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Youth in Transition Toolkit:


Activate families

Supporting in(ter)dependent living

Families play a key role in helping youth prepare to live independently and participate fully in their communities. Some families need help to imagine what living independently means for their child. In addition, some cultures view independence in different ways, not always as living outside of the home.

Within the Disability Justice movement, the term “interdependence” refers to the way that every person relies on their community for care and support, and gives that care and support to others, too. Part of transition planning involves identifying skills where the youth wishes to build their independence and areas where they’d like to tap into their community and other supports. The blended term “in(ter)dependence” reflects the many different ways that a youth can plan for managing their adult life within their community.

As you work with families, find the right balance — advocating for an adult life based on the person's goals while considering any limitations (such as the need for nursing, transportation or supervision) through a lens of cultural responsiveness.

LEARN: Develop your knowledge

Learn how to support families in exploring in(ter)dependent living.

At its core, independent living means living a self-determined life. Still, it can be frightening for families to embrace the concept of a youth being the expert in their own life.

Families are worried about safety, decision making and money management. Though these concerns are valid, they shouldn't prevent youth from living a self-directed life. 

Diffuse any tension between family engagement and self-determination by encouraging a common goal — building a youth's ability to have full say over what happens in their life. This doesn't mean an end to the family's presence. It's simply a transition from primary decision-maker to supporter.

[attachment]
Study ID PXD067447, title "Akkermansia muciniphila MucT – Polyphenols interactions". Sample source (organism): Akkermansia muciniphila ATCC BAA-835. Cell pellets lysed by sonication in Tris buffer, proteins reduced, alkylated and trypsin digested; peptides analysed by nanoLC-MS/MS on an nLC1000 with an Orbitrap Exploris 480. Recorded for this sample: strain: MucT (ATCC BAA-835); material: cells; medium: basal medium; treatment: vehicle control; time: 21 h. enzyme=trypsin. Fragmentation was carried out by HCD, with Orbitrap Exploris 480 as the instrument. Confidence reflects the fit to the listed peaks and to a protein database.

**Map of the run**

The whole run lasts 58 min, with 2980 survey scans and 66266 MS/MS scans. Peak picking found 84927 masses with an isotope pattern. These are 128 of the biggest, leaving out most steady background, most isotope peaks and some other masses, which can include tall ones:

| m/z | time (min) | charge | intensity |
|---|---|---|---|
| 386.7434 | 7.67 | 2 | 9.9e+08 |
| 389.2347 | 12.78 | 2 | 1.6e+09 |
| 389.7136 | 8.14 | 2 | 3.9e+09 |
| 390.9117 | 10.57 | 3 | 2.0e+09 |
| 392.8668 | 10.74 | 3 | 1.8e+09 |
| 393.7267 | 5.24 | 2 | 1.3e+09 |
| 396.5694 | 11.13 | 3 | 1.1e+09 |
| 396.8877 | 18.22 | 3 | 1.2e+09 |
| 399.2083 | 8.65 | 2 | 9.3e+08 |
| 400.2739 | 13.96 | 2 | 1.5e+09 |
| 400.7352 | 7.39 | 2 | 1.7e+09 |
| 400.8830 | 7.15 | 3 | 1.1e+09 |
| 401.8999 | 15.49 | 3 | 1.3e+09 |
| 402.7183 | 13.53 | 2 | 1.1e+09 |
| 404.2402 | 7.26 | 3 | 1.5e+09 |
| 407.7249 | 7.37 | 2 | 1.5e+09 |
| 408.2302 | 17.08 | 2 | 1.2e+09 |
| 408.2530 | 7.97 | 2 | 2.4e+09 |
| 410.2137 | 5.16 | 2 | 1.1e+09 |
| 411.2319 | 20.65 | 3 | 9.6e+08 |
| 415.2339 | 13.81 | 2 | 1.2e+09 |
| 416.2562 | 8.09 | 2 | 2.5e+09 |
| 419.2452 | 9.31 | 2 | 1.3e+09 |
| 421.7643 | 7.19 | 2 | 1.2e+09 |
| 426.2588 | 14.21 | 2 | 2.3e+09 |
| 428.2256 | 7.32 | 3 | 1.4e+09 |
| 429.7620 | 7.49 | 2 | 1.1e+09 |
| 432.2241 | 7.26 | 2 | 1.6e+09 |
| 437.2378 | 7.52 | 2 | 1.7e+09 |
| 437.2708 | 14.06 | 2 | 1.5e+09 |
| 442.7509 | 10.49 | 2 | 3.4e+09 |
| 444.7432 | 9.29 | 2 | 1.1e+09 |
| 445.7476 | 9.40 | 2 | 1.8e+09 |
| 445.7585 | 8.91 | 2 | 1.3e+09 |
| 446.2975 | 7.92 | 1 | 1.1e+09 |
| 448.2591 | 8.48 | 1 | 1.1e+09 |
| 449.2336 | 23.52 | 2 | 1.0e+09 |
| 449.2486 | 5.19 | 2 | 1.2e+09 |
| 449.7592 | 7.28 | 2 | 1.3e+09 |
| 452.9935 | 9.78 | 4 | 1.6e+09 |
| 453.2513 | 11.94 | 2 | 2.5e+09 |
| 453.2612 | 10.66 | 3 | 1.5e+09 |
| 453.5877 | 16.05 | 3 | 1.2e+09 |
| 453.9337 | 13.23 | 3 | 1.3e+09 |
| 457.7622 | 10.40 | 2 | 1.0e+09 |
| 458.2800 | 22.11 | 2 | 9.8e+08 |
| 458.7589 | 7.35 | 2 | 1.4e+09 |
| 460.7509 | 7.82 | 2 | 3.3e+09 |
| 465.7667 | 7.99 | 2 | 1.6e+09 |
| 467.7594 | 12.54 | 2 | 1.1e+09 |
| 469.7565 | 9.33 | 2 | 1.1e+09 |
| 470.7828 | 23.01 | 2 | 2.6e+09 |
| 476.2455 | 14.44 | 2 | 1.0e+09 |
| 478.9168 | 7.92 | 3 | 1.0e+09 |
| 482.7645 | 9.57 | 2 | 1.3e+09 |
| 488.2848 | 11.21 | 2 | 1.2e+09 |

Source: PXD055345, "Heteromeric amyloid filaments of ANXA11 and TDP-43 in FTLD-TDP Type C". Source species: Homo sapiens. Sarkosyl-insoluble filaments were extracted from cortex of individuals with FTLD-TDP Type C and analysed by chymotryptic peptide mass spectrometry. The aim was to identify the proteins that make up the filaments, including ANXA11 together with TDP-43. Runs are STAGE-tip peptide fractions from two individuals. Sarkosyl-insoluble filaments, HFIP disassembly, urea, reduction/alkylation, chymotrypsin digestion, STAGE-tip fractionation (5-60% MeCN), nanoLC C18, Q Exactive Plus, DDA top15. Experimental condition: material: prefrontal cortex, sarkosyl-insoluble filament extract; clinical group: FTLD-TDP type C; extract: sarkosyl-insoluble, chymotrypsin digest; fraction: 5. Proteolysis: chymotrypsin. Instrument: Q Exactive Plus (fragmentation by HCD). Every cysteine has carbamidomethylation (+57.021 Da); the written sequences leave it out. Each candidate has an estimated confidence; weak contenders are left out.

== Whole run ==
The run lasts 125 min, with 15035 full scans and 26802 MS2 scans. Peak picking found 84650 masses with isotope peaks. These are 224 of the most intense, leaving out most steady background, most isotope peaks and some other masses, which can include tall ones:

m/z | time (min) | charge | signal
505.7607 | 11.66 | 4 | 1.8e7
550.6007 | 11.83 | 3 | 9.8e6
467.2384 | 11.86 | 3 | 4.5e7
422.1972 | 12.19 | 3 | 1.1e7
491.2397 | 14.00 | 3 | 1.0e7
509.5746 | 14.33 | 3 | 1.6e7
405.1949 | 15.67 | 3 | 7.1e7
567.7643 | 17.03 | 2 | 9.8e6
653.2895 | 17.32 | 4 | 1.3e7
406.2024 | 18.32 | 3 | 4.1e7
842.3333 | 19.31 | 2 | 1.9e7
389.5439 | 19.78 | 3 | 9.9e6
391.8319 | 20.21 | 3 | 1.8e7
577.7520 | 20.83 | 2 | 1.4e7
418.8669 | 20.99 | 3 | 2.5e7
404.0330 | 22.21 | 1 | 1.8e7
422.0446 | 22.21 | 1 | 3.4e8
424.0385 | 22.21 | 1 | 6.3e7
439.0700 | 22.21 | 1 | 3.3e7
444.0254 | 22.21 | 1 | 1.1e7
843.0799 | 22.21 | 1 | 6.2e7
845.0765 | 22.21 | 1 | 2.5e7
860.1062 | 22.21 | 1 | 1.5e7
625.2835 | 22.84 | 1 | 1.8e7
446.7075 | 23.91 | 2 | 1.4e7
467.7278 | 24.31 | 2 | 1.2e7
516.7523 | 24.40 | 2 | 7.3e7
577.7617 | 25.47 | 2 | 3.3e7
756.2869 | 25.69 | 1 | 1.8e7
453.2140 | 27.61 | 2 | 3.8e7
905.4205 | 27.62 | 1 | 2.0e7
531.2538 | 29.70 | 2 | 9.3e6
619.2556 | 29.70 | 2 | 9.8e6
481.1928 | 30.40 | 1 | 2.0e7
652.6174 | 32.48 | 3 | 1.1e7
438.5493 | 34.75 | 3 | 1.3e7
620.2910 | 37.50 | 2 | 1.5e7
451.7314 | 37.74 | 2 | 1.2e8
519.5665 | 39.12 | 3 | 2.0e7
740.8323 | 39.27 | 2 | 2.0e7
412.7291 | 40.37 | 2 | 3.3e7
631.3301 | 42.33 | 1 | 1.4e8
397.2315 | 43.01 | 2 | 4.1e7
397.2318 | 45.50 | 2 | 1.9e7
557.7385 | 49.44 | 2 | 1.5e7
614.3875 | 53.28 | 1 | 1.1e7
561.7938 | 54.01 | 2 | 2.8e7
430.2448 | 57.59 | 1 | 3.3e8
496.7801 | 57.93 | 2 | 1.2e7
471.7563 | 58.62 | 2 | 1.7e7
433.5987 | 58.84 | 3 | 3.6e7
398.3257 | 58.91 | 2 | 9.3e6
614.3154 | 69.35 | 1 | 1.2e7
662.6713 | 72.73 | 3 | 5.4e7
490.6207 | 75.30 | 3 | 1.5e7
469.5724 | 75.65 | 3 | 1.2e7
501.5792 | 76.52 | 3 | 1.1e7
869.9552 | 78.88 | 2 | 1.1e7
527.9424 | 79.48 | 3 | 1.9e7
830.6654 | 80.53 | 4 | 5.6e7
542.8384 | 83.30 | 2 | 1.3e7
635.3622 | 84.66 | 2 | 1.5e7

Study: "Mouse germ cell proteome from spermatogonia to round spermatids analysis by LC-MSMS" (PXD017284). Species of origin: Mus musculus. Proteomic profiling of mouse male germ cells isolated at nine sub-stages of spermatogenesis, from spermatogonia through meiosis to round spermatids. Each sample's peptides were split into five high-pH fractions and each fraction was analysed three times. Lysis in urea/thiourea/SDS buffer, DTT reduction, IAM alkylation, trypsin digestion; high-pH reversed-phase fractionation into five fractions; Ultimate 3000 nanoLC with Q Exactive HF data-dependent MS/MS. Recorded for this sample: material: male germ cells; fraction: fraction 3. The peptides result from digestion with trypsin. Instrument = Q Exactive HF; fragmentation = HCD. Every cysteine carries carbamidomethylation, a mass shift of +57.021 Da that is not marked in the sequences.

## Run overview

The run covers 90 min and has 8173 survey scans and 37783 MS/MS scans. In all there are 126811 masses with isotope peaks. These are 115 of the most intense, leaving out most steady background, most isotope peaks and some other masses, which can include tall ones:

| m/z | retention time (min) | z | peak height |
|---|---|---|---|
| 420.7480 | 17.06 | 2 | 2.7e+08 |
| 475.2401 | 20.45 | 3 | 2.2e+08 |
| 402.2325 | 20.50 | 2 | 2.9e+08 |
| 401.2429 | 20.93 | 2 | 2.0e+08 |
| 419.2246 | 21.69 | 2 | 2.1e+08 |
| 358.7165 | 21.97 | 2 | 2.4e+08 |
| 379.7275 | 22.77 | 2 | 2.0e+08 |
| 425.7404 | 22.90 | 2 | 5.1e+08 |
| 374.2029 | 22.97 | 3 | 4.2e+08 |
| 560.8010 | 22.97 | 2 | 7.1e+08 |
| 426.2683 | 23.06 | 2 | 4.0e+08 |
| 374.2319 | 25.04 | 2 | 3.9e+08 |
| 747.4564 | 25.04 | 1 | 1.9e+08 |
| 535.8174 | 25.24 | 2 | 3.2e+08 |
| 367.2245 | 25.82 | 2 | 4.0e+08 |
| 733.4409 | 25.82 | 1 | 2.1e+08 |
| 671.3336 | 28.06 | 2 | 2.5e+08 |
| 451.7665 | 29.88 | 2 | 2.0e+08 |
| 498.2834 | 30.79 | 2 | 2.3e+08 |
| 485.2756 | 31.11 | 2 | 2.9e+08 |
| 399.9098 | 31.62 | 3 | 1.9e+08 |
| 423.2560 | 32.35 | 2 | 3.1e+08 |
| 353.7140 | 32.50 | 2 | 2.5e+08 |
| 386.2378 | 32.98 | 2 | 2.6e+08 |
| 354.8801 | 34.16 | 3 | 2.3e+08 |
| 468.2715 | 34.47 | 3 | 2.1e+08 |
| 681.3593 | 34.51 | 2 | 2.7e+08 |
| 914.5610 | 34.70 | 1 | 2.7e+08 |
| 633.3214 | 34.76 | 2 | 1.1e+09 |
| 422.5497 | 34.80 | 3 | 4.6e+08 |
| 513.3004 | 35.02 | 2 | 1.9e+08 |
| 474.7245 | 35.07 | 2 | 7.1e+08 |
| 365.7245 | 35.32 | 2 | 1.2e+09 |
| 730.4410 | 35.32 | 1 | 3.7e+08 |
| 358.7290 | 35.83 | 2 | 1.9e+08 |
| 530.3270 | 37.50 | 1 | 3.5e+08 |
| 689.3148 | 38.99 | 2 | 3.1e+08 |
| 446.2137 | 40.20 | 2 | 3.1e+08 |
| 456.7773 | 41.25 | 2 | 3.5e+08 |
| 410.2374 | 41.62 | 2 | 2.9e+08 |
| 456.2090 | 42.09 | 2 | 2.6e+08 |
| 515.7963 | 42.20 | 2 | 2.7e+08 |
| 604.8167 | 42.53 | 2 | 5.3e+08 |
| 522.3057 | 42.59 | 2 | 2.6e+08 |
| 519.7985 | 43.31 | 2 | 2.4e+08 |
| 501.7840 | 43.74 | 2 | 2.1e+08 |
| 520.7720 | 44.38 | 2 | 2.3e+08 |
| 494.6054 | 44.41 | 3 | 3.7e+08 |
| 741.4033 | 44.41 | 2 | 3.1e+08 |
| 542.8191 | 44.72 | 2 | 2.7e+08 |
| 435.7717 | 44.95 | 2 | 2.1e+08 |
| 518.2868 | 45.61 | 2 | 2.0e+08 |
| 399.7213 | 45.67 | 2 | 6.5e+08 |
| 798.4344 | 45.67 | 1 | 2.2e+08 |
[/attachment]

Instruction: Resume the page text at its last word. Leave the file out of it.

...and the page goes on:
DO: Work with families

Find resources to help families explore in(ter)dependent living.

Encourage families to:

  • Help youth build responsibility, confidence, and problem-solving and communication skills, even from a young age. Reinforce the idea that they'll need these skills when they get older.
  • See failure as an option. Many families are so protective of their youth that opportunities to try new things are limited. Keeping safety in mind, trying and failing is how we learn. Having a disability shouldn't limit someone's ability to explore new skills and experiences.
  • Define in(ter)dependent living broadly. In(ter)dependent living doesn't always mean living outside the family home. Many people live with their families by choice or based on resource limitations. Still, people who remain in the family home should still be given opportunities to have new experiences, interact with the community and work in competitive integrated employment.
  • Plan ahead for parent or caregiver deaths. As difficult as this conversation may be, a plan is critical.
  • Consider what a "good life" looks like for their youth. Many people with disabilities are offered only a life of services and protection. A good life happens when a person is treated with dignity and given opportunities to explore interests and to do things for themselves.

Learning and practicing life skills is an important step in the transition planning process. The Parent Educational Advocacy Training Center (PEATC) offers a life skills checklist (PDF) to help youth ages 14 to 22, their families and their IEP teams track independent life skills.

Got Transition's parent and caregiver portal can help families support youth in gaining independent health care skills, preparing for an adult model of care and transferring to new clinicians. 

Start by asking families to take this quiz: Is your child ready to transition to adult care?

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